TSUNAMI Prices recede - Used cars cost less as Japan readjusts
Chad Bryan, Sunday Gleaner Writer
The ripple effect of the March 2011 tsunami which slammed into Japan leaving close to 19,000 people dead did not take long to rattle Jamaica's used-car industry.
Two weeks after the tsunami, Jamaica Used Car Dealers Association (JUCDA) President Lynvalle Hamilton sounded an ominous warning. He told Automotives that as "90 to 95 per cent of used cars sold in Jamaica come from Japan, … if things in Japan are not back up in, say, one year, the local market will definitely dry up".
The year deadline passed five months ago and Hamilton has a notably more upbeat outlook. He told Automotives that "a number of plants had been affected and when they started to pick up, Jamaica felt those effects perhaps in late December, early January".
The result is that, taking inflation into consideration, in Jamaica "prices are somewhat back to pre-tsunami levels. They are not totally, but pretty close. This seems to apply more to lower-end vehicles such as sedans and hatchbacks, which have reduced prices unlike the SUVs".
Last August, a 2007 Nissan March was advertised by a used-car dealer for $1,099,000, while a 2009 model was advertised last week Sunday for $1,200,000. A 2007 Nissan Teanna was advertised for $1,799,000 last August, the same year, make and model going for $1,550,000 this month. Also, a 2008 Honda Fit was adver-tised for $1,599,000, and this month one was being sold for $1,650,000. Of course, prices of motor vehicles vary for a number of reasons.
NISSAN PRICES FALL
The Nissan Serena, Bluebird Sylphy, and Tiida; Toyota's Noah, Corolla, Wish and Isis; and the Mazda Axela and Demio are among the models on which prices have been reduced.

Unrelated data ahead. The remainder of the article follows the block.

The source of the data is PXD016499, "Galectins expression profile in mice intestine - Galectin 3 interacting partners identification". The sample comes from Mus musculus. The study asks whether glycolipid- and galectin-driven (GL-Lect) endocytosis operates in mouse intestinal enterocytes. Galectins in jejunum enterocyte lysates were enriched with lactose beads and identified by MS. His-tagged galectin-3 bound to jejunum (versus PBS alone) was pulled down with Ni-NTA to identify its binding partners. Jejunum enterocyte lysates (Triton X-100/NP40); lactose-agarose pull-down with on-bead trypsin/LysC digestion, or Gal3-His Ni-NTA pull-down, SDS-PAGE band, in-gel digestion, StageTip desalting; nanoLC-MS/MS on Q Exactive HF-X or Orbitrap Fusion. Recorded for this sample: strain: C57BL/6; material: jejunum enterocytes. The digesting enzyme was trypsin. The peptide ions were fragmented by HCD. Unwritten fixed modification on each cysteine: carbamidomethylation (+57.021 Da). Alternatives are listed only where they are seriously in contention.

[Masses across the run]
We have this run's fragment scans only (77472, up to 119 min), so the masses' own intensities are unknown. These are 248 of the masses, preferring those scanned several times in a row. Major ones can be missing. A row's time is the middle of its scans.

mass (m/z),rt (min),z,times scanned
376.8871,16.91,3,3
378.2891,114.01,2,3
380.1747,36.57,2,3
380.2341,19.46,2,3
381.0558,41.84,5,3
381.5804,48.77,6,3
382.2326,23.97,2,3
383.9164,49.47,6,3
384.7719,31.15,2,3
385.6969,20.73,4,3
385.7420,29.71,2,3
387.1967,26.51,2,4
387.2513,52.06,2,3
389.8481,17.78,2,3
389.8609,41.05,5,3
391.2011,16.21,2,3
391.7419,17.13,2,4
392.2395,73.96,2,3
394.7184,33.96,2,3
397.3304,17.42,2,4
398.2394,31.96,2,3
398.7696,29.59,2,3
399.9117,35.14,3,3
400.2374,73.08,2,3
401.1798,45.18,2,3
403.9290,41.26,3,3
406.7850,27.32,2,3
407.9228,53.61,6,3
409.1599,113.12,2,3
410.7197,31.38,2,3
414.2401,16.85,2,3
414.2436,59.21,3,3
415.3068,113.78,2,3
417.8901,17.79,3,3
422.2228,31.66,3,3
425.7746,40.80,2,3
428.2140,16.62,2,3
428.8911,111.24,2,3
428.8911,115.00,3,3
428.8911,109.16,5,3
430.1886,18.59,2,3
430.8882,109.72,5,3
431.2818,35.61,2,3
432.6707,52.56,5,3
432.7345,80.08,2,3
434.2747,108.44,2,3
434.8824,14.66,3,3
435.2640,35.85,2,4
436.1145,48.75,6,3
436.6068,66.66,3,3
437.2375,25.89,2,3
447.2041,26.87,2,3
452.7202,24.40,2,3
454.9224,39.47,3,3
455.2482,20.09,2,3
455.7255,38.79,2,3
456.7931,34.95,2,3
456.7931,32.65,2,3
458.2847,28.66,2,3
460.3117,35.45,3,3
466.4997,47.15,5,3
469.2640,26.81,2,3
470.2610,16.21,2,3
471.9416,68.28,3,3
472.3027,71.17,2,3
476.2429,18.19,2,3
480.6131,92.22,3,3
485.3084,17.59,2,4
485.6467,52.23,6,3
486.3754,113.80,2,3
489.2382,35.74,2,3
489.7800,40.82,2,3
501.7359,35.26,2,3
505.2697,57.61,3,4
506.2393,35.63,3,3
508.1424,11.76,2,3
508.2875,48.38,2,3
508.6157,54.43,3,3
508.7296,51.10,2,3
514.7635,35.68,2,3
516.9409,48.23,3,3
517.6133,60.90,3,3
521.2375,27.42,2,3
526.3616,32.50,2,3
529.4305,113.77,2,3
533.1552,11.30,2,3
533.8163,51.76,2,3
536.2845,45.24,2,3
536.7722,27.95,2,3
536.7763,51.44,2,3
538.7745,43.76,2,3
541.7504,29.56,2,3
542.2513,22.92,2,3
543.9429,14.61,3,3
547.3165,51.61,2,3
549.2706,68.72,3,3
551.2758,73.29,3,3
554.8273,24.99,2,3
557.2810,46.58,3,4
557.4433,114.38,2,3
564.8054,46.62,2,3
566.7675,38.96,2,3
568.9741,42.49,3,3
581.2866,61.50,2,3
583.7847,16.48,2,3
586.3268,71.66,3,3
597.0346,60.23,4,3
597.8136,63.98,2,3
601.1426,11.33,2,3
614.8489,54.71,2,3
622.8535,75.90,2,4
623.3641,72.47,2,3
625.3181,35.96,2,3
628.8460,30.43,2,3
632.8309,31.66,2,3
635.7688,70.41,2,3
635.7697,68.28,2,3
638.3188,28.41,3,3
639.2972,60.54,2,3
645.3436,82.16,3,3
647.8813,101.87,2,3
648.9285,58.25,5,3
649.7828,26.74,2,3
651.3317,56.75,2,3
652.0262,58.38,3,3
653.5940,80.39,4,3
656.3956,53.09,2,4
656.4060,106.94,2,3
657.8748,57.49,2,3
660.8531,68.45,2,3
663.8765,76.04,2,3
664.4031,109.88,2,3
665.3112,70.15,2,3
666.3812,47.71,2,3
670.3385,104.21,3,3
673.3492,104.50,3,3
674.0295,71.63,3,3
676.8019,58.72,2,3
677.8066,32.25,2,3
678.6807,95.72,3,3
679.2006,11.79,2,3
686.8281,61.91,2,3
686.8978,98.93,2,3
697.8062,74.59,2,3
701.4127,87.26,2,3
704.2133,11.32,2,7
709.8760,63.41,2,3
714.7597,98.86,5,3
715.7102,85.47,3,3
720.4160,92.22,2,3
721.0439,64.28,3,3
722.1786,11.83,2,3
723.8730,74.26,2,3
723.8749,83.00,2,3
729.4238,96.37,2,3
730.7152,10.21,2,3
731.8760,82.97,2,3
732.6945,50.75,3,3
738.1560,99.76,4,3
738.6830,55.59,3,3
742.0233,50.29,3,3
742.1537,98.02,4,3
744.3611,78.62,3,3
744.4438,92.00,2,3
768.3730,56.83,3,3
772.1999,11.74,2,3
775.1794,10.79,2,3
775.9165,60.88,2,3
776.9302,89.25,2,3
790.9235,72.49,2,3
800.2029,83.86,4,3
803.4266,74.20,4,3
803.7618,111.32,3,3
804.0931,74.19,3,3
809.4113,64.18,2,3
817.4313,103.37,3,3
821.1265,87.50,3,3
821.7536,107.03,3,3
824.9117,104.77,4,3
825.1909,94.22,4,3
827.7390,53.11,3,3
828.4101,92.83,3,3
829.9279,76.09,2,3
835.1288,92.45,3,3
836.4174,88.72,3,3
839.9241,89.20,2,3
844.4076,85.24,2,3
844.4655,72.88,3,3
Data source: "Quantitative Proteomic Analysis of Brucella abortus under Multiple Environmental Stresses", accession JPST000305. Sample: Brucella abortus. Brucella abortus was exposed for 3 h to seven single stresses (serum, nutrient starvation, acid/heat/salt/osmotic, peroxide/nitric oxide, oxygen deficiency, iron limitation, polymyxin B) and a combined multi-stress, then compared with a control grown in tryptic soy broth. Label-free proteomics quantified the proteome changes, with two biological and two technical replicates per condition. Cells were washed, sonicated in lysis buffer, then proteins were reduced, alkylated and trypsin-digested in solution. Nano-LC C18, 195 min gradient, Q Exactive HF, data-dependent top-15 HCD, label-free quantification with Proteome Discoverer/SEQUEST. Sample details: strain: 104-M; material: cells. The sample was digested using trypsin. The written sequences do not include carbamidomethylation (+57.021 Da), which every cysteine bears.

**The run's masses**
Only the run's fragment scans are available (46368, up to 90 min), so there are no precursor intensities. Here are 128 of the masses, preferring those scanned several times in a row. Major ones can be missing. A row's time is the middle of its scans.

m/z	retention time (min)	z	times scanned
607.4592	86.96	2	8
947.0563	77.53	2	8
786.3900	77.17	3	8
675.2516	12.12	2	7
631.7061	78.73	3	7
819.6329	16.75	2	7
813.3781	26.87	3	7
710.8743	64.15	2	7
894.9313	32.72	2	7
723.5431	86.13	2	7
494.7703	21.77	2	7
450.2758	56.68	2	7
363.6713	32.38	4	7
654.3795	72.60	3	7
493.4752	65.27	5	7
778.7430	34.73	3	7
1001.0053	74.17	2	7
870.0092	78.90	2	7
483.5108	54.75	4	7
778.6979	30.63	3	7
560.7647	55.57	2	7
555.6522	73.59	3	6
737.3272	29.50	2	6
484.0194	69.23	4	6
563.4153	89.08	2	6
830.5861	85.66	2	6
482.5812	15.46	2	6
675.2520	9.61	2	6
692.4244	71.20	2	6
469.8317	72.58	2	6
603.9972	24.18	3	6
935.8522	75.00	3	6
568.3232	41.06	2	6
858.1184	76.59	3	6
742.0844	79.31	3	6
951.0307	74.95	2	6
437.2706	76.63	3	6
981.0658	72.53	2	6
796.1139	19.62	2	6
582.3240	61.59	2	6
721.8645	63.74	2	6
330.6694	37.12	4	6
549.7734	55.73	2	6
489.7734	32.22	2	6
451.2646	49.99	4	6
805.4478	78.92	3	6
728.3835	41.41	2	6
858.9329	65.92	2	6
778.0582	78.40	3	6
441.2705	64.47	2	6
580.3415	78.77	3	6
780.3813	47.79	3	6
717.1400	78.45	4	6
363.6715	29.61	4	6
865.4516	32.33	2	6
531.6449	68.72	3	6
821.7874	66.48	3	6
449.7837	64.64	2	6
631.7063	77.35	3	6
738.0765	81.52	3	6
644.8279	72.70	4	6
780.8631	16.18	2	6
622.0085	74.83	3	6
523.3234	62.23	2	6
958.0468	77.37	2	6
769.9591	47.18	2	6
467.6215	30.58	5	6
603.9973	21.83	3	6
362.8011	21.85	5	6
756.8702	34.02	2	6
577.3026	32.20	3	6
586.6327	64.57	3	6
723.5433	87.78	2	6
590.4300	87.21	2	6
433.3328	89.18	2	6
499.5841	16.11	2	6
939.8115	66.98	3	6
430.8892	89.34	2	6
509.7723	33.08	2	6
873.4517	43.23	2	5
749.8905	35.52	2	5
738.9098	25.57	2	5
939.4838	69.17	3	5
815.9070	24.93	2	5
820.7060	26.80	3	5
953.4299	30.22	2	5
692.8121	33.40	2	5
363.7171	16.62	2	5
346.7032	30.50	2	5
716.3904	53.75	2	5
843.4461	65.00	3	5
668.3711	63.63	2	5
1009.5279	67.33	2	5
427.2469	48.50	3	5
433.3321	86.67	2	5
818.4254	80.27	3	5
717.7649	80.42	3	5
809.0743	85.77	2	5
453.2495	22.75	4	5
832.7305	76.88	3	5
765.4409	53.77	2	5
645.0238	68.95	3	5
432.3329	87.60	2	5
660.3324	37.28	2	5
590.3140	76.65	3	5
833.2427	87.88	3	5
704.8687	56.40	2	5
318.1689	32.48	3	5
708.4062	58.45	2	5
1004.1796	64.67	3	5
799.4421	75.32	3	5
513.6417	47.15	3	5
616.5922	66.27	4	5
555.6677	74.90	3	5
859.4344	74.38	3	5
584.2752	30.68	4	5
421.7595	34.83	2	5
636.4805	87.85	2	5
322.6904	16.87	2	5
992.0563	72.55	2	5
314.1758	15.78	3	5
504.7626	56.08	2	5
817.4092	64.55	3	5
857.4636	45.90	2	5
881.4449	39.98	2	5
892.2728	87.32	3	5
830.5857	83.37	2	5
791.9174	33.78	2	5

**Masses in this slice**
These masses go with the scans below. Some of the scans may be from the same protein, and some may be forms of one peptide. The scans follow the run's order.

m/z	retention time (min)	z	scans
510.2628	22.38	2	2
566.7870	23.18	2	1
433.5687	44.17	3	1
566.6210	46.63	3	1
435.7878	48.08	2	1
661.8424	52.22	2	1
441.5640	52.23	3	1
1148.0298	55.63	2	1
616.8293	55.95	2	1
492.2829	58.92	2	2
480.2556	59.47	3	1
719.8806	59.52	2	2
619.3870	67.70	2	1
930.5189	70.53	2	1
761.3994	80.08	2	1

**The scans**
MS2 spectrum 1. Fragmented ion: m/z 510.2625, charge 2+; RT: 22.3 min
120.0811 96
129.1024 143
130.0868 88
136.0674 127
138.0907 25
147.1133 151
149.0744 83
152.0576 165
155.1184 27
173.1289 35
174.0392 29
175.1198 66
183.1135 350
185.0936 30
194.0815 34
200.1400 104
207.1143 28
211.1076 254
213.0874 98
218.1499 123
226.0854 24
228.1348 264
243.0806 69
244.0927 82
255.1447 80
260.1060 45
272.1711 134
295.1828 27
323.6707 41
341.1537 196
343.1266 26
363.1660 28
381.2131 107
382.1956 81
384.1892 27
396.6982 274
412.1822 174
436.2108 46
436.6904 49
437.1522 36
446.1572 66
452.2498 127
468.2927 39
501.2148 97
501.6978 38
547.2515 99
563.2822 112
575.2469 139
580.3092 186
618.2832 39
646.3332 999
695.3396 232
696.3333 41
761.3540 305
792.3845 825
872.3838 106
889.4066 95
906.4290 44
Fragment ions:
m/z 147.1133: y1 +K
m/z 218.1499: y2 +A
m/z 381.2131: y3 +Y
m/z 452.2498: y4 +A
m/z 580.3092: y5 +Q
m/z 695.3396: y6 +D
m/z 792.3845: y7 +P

It is not surprising that a number of Nissan and Toyota models are on the list. Nissan, which was the sixth-largest automaker in the world - behind Toyota, General Motors, Volkswagen AG, Hyundai Motor Group and Ford - had suffered severe damage, including giant cracks at a key factory. Five employees were killed.
In March this year, Automotives reported Nissan's remarkable recovery. Two days ahead of the disaster's one-year anniversary, Nissan Chief Executive Carlos Ghosn, called it "miraculous". In May 2011, the company's Iwaki plant in Fukushima Prefecture was almost completely restored to full operations.
Its March subcompact and Infiniti luxury brands had record sales of 4.67 million vehicles in 2011, up 14 per cent from the previous year.
Toyota, Japan's number-one automaker, had its fair share of challenges, which caused it to lose production of 370,000 vehicles - 220,000 of them in the first month following the disaster. Toyota, which produces the Camry sedan and Prius hybrid, was back to pre-tsunami levels in September 2011.
The recovery had long been promised. Although Toyota initially said it didn't expect production to return to normal until late this year, the automaker later said, in June, that production would be nearly back to normal in July. In August, it said it would be completely recovered in September.
As a result of the reduction in prices from Japan, used-car dealers should see an increase in profitability.
"Competition will definitely increase as the volume of people coming in to purchase cars will increase," Hamilton said.
The JUDCA president also pointed out that more cars will be imported, but that the volume is still not where it should be. Last year, about 5,000 cars were imported, down from 20,000 the previous year.